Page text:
Tags Posts tagged with "Weeping Willow"

Weeping Willow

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Weeping willow trees are beautiful, graceful deciduous trees. Photo by Ellen Barcel

By Ellen Barcel

Many years ago, I had two absolutely beautiful weeping willow (Salix babylonica) trees. They easily topped my two story house, and then some. I really enjoyed walking underneath the branches, looking out at the world, sort of like looking out through a light green curtain. And they provided beautiful shade.

Then, a really nasty hurricane came along. Down went the first and then the second tree. This happened when other trees — maple, oak and pine — all survived.

What happened? The answer is that weeping willow trees (natives of Asia) are very shallow rooted. When the wind really picked up, the roots couldn’t hold the trees in the wet soil, so down they went. And mine weren’t the only ones I saw down.

Does that mean that you shouldn’t plant weeping willow trees? Not necessarily. If you have an area sheltered from the wind, like a hollow, this might be the ideal location.

There’s another problem with the weeping willow tree. It craves water, so if you really want to plant this fast growing, graceful tree, make sure it’s not near a cesspool, well or in-ground swimming pool, as the roots can head in that direction, doing damage to the concrete.

The weeping willow tree grows well in U.S. Dept. of Agriculture hardiness zones 6 to 8 (Long Island is right in the middle at zone 7). It particularly likes to grow near water, but while the hardiness zones are limited, it does tolerate a wide range of soil pH levels. It’s a great shade tree quickly reaching 30 to 40 feet tall, growing as wide as is tall. Give this one plenty of room.

Another willow, pussy willow, (S. discolor) is native to North America. The deciduous shrub first produces furry catkins (or cat’s feet) in early spring. Many people like to cut branches from this stage of the plant and use them in dried arrangements or to make wreaths. If you do cut branches, do not put them in water or they will progress to the next stage, flowers.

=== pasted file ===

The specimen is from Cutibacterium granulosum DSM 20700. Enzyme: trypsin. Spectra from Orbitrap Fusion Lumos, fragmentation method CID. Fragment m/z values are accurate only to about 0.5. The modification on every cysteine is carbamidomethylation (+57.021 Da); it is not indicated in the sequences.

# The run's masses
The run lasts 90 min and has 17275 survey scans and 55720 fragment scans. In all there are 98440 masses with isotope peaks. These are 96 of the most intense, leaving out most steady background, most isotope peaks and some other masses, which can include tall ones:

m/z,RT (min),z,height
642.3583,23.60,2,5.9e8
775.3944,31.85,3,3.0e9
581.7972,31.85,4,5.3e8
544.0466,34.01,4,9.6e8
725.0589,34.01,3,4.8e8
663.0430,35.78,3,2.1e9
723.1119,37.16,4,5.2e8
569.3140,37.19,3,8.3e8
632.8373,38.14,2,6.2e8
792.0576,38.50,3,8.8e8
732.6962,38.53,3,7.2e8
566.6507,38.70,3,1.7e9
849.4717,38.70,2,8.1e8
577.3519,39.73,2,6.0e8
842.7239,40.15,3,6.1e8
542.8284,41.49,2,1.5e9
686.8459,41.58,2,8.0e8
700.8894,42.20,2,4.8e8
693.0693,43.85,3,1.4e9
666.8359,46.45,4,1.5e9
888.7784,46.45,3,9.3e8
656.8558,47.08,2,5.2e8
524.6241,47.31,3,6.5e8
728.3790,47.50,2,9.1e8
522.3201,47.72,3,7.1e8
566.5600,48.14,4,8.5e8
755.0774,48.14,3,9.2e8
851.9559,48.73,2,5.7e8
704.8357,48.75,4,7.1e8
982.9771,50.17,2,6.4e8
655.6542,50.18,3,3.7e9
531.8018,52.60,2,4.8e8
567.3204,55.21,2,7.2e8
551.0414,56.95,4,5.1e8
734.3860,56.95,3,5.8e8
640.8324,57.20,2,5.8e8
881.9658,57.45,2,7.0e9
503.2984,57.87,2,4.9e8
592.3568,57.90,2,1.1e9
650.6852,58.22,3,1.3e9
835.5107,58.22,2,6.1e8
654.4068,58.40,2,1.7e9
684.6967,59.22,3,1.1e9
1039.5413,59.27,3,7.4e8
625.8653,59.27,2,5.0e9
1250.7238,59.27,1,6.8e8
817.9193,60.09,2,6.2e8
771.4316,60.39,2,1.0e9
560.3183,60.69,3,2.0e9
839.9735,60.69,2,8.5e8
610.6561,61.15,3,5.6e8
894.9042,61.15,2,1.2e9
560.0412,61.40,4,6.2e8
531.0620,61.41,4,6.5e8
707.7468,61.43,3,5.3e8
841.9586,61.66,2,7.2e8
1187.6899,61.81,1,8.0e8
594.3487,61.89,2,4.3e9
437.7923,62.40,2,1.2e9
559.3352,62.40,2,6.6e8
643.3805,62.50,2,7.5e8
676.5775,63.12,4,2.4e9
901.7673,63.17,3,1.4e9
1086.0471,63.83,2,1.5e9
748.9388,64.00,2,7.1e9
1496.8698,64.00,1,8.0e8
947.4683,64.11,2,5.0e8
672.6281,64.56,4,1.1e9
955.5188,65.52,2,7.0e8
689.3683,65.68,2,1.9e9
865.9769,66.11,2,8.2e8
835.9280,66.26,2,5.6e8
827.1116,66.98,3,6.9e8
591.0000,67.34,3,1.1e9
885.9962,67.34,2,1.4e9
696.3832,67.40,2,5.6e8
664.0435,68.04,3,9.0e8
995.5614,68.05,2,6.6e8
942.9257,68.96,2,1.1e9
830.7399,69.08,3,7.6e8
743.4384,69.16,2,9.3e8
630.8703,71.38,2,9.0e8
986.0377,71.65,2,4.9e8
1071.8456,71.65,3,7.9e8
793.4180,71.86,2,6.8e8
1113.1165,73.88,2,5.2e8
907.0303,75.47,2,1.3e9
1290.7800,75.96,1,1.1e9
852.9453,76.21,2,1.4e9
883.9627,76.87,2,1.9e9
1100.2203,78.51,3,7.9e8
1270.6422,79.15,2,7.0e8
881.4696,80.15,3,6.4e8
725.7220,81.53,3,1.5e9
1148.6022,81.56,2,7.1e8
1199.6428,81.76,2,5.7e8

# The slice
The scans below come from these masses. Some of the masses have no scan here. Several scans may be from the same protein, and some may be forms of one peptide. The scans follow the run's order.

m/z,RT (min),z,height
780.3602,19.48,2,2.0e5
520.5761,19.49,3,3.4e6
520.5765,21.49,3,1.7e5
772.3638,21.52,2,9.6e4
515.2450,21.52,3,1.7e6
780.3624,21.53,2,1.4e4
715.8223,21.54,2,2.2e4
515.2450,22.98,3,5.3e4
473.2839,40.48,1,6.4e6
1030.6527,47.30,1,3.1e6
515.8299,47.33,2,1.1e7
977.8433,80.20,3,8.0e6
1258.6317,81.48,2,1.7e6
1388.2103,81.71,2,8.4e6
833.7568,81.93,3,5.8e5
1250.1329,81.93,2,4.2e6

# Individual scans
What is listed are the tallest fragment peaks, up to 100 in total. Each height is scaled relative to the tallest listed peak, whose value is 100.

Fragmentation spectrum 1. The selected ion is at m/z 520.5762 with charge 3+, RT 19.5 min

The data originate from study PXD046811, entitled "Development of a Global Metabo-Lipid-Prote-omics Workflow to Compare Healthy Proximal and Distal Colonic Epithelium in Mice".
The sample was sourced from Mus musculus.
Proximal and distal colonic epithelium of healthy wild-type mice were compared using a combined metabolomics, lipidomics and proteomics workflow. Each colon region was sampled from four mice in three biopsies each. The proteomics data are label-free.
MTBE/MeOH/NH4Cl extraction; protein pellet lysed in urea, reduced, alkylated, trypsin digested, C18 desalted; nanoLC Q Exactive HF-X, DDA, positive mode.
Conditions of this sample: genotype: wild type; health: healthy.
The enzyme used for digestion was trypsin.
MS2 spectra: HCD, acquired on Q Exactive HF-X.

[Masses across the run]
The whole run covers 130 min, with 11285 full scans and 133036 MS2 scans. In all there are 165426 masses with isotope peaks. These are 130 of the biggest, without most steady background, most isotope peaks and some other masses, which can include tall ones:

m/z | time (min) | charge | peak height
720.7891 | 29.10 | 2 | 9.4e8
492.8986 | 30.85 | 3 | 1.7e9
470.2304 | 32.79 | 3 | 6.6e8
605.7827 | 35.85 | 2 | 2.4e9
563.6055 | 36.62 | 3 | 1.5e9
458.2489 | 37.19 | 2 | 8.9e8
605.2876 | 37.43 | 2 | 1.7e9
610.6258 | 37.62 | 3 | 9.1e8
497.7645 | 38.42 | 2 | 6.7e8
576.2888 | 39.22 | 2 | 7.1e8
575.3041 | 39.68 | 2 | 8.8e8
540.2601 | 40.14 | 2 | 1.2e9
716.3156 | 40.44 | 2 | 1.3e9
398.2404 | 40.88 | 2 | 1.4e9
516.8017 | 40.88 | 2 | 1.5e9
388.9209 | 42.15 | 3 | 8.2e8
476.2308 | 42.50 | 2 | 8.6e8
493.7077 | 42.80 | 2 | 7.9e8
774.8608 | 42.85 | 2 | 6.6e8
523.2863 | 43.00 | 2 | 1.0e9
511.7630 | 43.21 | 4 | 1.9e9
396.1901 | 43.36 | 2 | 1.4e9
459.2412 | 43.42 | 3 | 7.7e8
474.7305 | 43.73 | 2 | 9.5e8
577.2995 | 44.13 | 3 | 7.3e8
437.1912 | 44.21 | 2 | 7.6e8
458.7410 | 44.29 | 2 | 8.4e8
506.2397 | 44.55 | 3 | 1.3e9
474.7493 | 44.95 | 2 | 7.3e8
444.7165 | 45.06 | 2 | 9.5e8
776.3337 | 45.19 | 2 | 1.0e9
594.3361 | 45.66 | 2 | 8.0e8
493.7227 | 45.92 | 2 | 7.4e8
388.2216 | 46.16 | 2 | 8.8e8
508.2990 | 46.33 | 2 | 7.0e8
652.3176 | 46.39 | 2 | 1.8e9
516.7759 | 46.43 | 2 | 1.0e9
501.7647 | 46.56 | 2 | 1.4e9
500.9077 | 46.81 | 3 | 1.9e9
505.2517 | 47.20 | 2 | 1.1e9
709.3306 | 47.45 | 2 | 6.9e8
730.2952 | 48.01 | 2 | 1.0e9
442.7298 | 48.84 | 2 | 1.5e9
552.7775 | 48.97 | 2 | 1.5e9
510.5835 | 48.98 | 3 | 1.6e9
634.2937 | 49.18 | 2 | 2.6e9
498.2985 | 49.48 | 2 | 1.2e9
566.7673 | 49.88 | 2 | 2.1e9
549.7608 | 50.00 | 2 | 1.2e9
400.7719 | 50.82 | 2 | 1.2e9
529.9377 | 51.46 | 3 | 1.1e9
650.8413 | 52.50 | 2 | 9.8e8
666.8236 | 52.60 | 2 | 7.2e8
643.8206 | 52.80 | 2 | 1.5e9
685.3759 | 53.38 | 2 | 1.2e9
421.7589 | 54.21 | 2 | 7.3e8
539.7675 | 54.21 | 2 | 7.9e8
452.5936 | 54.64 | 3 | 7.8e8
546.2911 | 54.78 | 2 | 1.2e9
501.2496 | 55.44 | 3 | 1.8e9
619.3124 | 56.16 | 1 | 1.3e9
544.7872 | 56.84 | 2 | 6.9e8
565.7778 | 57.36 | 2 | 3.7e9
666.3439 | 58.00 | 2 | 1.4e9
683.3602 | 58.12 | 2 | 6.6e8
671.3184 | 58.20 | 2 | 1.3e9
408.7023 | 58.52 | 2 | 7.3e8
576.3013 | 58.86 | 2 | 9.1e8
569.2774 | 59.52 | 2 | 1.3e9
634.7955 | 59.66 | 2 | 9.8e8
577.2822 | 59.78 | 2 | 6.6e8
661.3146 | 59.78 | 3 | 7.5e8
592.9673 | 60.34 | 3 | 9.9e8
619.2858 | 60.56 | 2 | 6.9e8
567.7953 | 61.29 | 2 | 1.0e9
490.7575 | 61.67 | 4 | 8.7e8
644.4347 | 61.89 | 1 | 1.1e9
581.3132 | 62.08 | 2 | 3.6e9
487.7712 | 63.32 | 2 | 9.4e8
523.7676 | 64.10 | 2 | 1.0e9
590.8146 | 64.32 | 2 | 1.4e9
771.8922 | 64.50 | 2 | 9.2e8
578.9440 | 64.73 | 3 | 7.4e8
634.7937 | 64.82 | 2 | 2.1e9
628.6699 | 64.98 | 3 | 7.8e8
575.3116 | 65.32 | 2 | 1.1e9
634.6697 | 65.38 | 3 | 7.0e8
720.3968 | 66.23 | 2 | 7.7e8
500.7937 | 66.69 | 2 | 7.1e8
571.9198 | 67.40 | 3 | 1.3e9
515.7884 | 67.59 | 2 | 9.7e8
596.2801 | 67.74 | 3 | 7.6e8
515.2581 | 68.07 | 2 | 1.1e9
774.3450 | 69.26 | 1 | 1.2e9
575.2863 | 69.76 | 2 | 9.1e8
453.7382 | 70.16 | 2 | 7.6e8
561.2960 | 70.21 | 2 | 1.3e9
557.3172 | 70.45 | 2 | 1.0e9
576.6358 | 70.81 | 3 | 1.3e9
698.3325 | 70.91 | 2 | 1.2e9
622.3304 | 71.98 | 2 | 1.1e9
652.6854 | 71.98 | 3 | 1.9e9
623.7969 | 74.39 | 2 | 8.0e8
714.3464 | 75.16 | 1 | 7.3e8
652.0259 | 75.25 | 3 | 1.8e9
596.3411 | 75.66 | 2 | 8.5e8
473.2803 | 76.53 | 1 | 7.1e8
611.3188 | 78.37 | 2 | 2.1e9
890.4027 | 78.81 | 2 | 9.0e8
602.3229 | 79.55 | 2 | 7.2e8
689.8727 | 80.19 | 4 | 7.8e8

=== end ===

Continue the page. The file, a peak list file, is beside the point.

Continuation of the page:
After flowering, this easy to grow plant then produces green leaves. It is definitely grown for the early catkins. Pussy willow grows well in zones 4 through 8 or 9 (depending on variety).

Although most pussy willow plants produce gray catkins, there’s a rare variety (‘Mt. Asama’) that has a burgundy ones. A weeping pussy willow (S. caprea ‘Pendula’) can be grown as a small ornamental tree reaching 6 to 8 feet tall. As most weeping plants, the latter is really nice in winter when snow and ice covers the weeping branches.

Another popular willow that does well on Long Island is the dappled willow (S. integra). Like many other willows, the shrub is fast growing and can easily reach 15 to 20 feet tall and wide. However, if you really like this shrub, it can be pruned to keep it much smaller. In fact, it’s the new branches in spring that have mottled leaves that make it really stand out in the garden.

The dappled willow does well in hardiness zones 4 to 9. It is a native of eastern Asia, including China, Japan and Korea. Like other willows, the flowers are catkins (a cylindrical flower with no obvious petals). The cultivar ‘Hakuro Nishiki’ comes out very pale pink in spring.

Are willows deer resistant? Good question. Some sources say yes and some no, so you’ll have to see what the deer in your area like. However, rabbits do like willows, so you should take whatever precautions you normally take to keep your plants safe from them. While willows, in general, like moist soil, some varieties are somewhat drought tolerant once established. In general they like sun but tolerate light shade, and do well in a wide variety of soil conditions.

Ellen Barcel is a freelance writer and master gardener. Send your gardening questions to [email protected]. To reach Cornell Cooperative Extension and its Master Gardener program, call 631-727-7850.